Spring walks: toxic plants to watch out for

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spring dangers
Image by Anja on Pixabay

While most of us are glad to see the arrival of Spring, the new season can bring some dangers for our canine friends. Many plants which are a staple of parks and gardens in spring are toxic to dogs, and some can even be fatal if an unlucky dog consumes enough of them. This means it is important that owners watch out for any poisonous plants which can be a threat to their dogs’ health.

Dr Jessica May, UK lead vet at the video vet service FirstVet, offers her advice on the plants you should watch out for on Spring walks, how to spot plant signs of poisoning and what to do if your dog has eaten something hazardous from the garden.

Daffodils

Daffodils are a popular symbol of the season, but dog owners should make sure to be wary if they come across any with their canine. Lycorine, the toxin found in daffodils, causes vomiting, as well as other symptoms such as drooling, diarrhoea and wobbliness. Daffodil bulbs also contain calcium oxalate crystals, which can lead to skin irritation if dogs come into contact with them. In large amounts, daffodils can cause damage to the liver if eaten, and ingesting them may be fatal. It is safest for owners to avoid keeping daffodils anywhere dogs can reach them and to steer clear of the plant on walks.

Image by Gabriele Lässer on Pixabay

Tulips

Tulips contain the toxin Tuliposide A, which is extremely dangerous for dogs and can even be fatal. The toxin is most concentrated in the bulb, but all parts of the plant, including leaves, stem and petals, can be dangerous for dogs. If a small amount is ingested, symptoms can include vomiting, diarrhoea and drooling. In more serious cases of tulip poisoning, symptoms can include an increased heart rate, breathing difficulties and tremors. Tulips can also cause irritation to the mouth and digestive system, so if you think your dog has eaten any tulips, however small the quantity, it is best to get them to a vet for treatment as soon as possible.

Snowdrops

Snowdrops may be less toxic to dogs than daffodils and tulips, but they can still be a serious health risk if they are eaten in large quantities. These smaller, unassuming flowers can sprout up among the grass at this time of year, meaning that you may not immediately notice if your dog is sniffing around them. This makes it all the more important to be on the lookout for signs of snowdrop poisoning. If eaten, snowdrops can cause symptoms from stomach pain and vomiting to loss of coordination or muscle spasms. While snowdrop poisoning is relatively rare and most dogs make a full recovery, it is always best to seek a vet’s advice if you are unsure about your pet’s health or think they may have consumed this flower.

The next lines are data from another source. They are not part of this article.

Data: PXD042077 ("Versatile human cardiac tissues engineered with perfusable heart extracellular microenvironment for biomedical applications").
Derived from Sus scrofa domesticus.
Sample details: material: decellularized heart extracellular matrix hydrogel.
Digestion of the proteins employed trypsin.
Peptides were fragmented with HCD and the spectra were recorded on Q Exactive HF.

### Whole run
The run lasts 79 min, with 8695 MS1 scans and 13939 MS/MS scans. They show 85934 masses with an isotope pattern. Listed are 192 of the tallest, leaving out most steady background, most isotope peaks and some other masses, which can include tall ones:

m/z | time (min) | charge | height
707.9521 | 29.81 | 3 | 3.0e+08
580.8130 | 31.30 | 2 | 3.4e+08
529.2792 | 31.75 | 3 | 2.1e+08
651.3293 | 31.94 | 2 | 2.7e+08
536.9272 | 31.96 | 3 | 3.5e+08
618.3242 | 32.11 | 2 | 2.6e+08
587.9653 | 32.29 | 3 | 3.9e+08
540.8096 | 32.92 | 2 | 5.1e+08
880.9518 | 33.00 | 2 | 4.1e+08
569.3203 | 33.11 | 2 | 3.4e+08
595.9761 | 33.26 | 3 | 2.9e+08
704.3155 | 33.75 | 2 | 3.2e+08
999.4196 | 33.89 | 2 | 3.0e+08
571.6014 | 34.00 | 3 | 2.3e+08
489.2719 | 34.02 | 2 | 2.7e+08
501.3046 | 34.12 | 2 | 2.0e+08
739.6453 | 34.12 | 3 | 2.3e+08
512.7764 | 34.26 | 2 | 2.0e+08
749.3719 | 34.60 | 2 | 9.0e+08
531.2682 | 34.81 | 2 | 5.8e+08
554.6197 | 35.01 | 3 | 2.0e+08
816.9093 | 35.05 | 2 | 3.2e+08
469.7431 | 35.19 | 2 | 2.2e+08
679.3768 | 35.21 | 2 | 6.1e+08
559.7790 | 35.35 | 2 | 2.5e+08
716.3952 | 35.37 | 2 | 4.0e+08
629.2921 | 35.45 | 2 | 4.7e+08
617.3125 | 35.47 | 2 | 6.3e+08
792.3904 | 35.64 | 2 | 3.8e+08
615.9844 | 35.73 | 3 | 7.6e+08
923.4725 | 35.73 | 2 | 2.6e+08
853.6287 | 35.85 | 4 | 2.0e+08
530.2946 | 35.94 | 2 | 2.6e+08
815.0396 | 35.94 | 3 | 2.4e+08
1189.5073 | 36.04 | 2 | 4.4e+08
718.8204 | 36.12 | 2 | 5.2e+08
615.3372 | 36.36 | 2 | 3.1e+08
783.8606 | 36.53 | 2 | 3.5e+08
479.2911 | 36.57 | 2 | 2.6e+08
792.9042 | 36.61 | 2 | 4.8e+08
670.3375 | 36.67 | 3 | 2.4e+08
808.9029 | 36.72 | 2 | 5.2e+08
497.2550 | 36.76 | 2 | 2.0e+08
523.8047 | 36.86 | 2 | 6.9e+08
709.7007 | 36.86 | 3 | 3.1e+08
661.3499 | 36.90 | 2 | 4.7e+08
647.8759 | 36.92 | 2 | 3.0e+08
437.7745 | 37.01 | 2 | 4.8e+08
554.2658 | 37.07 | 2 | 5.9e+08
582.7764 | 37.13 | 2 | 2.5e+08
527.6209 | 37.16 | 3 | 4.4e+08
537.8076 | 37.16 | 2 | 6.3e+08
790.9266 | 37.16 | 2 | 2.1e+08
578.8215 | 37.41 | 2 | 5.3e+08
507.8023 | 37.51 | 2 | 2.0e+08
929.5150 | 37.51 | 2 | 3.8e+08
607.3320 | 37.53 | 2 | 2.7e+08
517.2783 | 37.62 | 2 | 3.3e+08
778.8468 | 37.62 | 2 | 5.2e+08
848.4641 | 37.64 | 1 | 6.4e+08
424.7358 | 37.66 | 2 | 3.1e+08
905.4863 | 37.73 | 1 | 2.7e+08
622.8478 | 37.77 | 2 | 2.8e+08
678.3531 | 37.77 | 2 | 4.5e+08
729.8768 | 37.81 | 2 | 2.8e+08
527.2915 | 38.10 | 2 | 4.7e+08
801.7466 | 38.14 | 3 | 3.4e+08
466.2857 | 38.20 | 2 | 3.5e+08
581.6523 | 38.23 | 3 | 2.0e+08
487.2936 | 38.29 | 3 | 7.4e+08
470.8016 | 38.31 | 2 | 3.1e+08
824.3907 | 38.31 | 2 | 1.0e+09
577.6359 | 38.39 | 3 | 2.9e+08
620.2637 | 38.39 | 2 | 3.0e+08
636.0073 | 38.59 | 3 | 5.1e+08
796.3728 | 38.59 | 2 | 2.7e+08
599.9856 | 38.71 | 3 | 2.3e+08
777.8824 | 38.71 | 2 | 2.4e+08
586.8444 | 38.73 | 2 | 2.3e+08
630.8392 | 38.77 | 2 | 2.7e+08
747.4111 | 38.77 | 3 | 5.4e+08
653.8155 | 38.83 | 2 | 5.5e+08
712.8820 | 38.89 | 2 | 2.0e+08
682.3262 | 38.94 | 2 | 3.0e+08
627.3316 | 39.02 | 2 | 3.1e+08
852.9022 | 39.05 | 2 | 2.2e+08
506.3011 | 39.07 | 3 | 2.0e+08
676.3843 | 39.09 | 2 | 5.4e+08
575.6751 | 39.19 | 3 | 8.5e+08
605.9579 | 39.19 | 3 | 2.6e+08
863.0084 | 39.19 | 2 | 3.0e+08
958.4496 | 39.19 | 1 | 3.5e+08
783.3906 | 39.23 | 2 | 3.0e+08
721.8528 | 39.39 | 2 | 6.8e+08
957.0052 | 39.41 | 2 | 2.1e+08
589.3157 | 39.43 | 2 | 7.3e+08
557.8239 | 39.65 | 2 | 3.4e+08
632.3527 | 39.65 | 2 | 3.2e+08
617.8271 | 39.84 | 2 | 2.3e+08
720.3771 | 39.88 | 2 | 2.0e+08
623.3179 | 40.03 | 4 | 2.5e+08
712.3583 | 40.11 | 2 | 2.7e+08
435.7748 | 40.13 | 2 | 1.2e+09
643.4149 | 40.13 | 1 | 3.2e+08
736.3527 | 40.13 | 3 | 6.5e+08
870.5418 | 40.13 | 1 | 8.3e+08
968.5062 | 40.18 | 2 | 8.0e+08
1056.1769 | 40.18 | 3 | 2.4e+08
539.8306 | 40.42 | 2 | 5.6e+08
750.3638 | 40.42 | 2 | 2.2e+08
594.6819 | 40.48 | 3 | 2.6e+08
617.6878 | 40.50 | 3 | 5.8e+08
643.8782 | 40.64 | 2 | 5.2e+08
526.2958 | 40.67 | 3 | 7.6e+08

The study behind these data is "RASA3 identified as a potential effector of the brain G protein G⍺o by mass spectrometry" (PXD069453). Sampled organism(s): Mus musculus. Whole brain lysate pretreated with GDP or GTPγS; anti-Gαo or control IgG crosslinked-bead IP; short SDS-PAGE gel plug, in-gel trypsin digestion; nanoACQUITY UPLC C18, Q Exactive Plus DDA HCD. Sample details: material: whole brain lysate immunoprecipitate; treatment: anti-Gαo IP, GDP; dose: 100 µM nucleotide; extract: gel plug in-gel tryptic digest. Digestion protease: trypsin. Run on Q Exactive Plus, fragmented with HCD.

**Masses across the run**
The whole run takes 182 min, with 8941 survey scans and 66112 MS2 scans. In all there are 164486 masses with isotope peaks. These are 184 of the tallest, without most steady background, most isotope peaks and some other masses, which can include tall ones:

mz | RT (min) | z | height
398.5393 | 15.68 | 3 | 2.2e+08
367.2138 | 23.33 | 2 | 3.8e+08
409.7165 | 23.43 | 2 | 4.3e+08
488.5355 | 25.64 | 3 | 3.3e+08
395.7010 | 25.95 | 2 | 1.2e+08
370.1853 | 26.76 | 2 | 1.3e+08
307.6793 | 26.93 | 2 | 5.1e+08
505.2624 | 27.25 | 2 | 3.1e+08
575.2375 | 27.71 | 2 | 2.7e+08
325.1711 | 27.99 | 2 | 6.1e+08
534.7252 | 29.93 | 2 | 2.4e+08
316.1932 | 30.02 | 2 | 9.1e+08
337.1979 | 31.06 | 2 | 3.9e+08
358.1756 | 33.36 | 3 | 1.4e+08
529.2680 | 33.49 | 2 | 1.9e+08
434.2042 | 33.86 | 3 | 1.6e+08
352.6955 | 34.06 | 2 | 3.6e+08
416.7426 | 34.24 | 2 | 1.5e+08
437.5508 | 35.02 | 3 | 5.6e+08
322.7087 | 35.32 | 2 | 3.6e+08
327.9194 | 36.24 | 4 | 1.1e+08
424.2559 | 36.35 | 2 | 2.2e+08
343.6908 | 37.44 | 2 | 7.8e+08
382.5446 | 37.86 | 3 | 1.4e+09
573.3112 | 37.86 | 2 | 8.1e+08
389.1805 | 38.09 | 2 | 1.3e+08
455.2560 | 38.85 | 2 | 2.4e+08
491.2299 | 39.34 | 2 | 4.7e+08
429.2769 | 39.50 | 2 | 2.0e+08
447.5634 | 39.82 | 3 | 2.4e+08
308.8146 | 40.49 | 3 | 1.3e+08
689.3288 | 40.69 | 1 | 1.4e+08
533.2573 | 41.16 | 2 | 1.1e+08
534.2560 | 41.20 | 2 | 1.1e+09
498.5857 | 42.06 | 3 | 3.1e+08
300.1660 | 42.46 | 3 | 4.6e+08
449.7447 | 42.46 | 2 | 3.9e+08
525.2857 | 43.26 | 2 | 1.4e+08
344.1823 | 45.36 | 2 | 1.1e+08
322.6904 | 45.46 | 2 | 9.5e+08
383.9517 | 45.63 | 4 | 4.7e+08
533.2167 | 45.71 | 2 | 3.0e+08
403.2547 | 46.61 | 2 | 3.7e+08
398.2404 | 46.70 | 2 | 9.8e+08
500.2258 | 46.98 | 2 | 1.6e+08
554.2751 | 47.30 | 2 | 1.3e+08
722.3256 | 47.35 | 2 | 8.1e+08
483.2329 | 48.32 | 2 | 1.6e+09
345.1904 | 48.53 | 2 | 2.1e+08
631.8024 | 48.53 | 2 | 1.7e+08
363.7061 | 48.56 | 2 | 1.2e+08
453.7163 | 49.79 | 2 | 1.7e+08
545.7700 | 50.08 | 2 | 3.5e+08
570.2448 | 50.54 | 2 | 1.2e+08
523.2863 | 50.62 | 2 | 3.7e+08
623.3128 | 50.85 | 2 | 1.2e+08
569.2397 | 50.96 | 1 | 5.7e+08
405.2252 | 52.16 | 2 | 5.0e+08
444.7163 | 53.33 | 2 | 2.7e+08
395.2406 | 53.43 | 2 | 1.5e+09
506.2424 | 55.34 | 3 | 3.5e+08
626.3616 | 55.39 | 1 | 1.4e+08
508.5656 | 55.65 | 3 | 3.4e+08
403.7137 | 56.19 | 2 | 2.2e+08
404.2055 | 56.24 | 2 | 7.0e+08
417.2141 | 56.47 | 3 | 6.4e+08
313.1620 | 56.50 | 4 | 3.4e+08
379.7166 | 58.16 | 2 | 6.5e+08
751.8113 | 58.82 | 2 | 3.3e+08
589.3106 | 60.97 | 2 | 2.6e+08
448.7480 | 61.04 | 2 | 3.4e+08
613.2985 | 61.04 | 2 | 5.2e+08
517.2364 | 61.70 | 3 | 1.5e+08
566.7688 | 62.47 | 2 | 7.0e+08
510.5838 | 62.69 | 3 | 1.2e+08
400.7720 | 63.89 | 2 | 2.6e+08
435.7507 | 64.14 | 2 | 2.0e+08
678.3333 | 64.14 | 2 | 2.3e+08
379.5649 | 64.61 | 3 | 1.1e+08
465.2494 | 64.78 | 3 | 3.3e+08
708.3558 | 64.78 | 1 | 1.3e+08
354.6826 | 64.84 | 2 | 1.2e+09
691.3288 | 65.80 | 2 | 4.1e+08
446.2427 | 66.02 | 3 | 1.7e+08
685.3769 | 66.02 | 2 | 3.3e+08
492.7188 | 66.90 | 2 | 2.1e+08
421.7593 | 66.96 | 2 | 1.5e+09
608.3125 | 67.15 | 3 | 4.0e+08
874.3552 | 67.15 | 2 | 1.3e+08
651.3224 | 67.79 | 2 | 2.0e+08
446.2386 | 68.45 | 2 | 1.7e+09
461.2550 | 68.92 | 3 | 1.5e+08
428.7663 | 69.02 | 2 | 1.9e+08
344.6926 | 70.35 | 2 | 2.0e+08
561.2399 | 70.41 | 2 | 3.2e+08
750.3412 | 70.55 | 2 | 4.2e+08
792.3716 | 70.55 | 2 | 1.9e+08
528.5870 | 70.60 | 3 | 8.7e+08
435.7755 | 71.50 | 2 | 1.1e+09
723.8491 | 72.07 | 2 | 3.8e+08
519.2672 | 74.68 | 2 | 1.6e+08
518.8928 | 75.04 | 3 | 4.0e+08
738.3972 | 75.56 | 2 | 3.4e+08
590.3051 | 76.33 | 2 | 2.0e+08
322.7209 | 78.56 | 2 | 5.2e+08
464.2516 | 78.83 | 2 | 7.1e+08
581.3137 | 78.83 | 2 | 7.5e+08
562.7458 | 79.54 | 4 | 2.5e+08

Image by FoxTerrier on Pixabay

Rhododendron

Rhododendron bushes are a common sight towards the end of spring, as their distinctive pink and purple flowers come into full bloom. However, all parts of the plant, from the flowers to leaves and stem, are poisonous to dogs. Toxic resins, called grayanotoxins, are present throughout the plant, meaning that it can cause vomiting, drowsiness and breathing difficulties in our canine companions. Even a few leaves of the plant would be extremely dangerous for a curious dog, so they are best avoided.

What happens if my dog has eaten one of these plants?

The first thing to do if you believe your dog has consumed a toxic plant is to get them to a vet as soon as possible. Speed is key, as treating poisoning before the toxins are fully absorbed gives affected animals the best possible chance of recovery. It is useful to take a photo of the plant that may have been eaten to aid identification, and be able to provide further information to the vet on when and how much was eaten.

Treatment for plant poisoning may include induced vomiting shortly after the plant is eaten, and activated charcoal may be given by mouth to absorb harmful toxins. Intravenous fluid may also be needed to aid decontamination and severely affected dogs may be kept in a clinic for monitoring.

This is a guest essay by Dr Jessica May. Want to write for us? Visit www.dogstodaymagazine.co.uk/essay-submission or email editorial@dogstodaymagazine.co.uk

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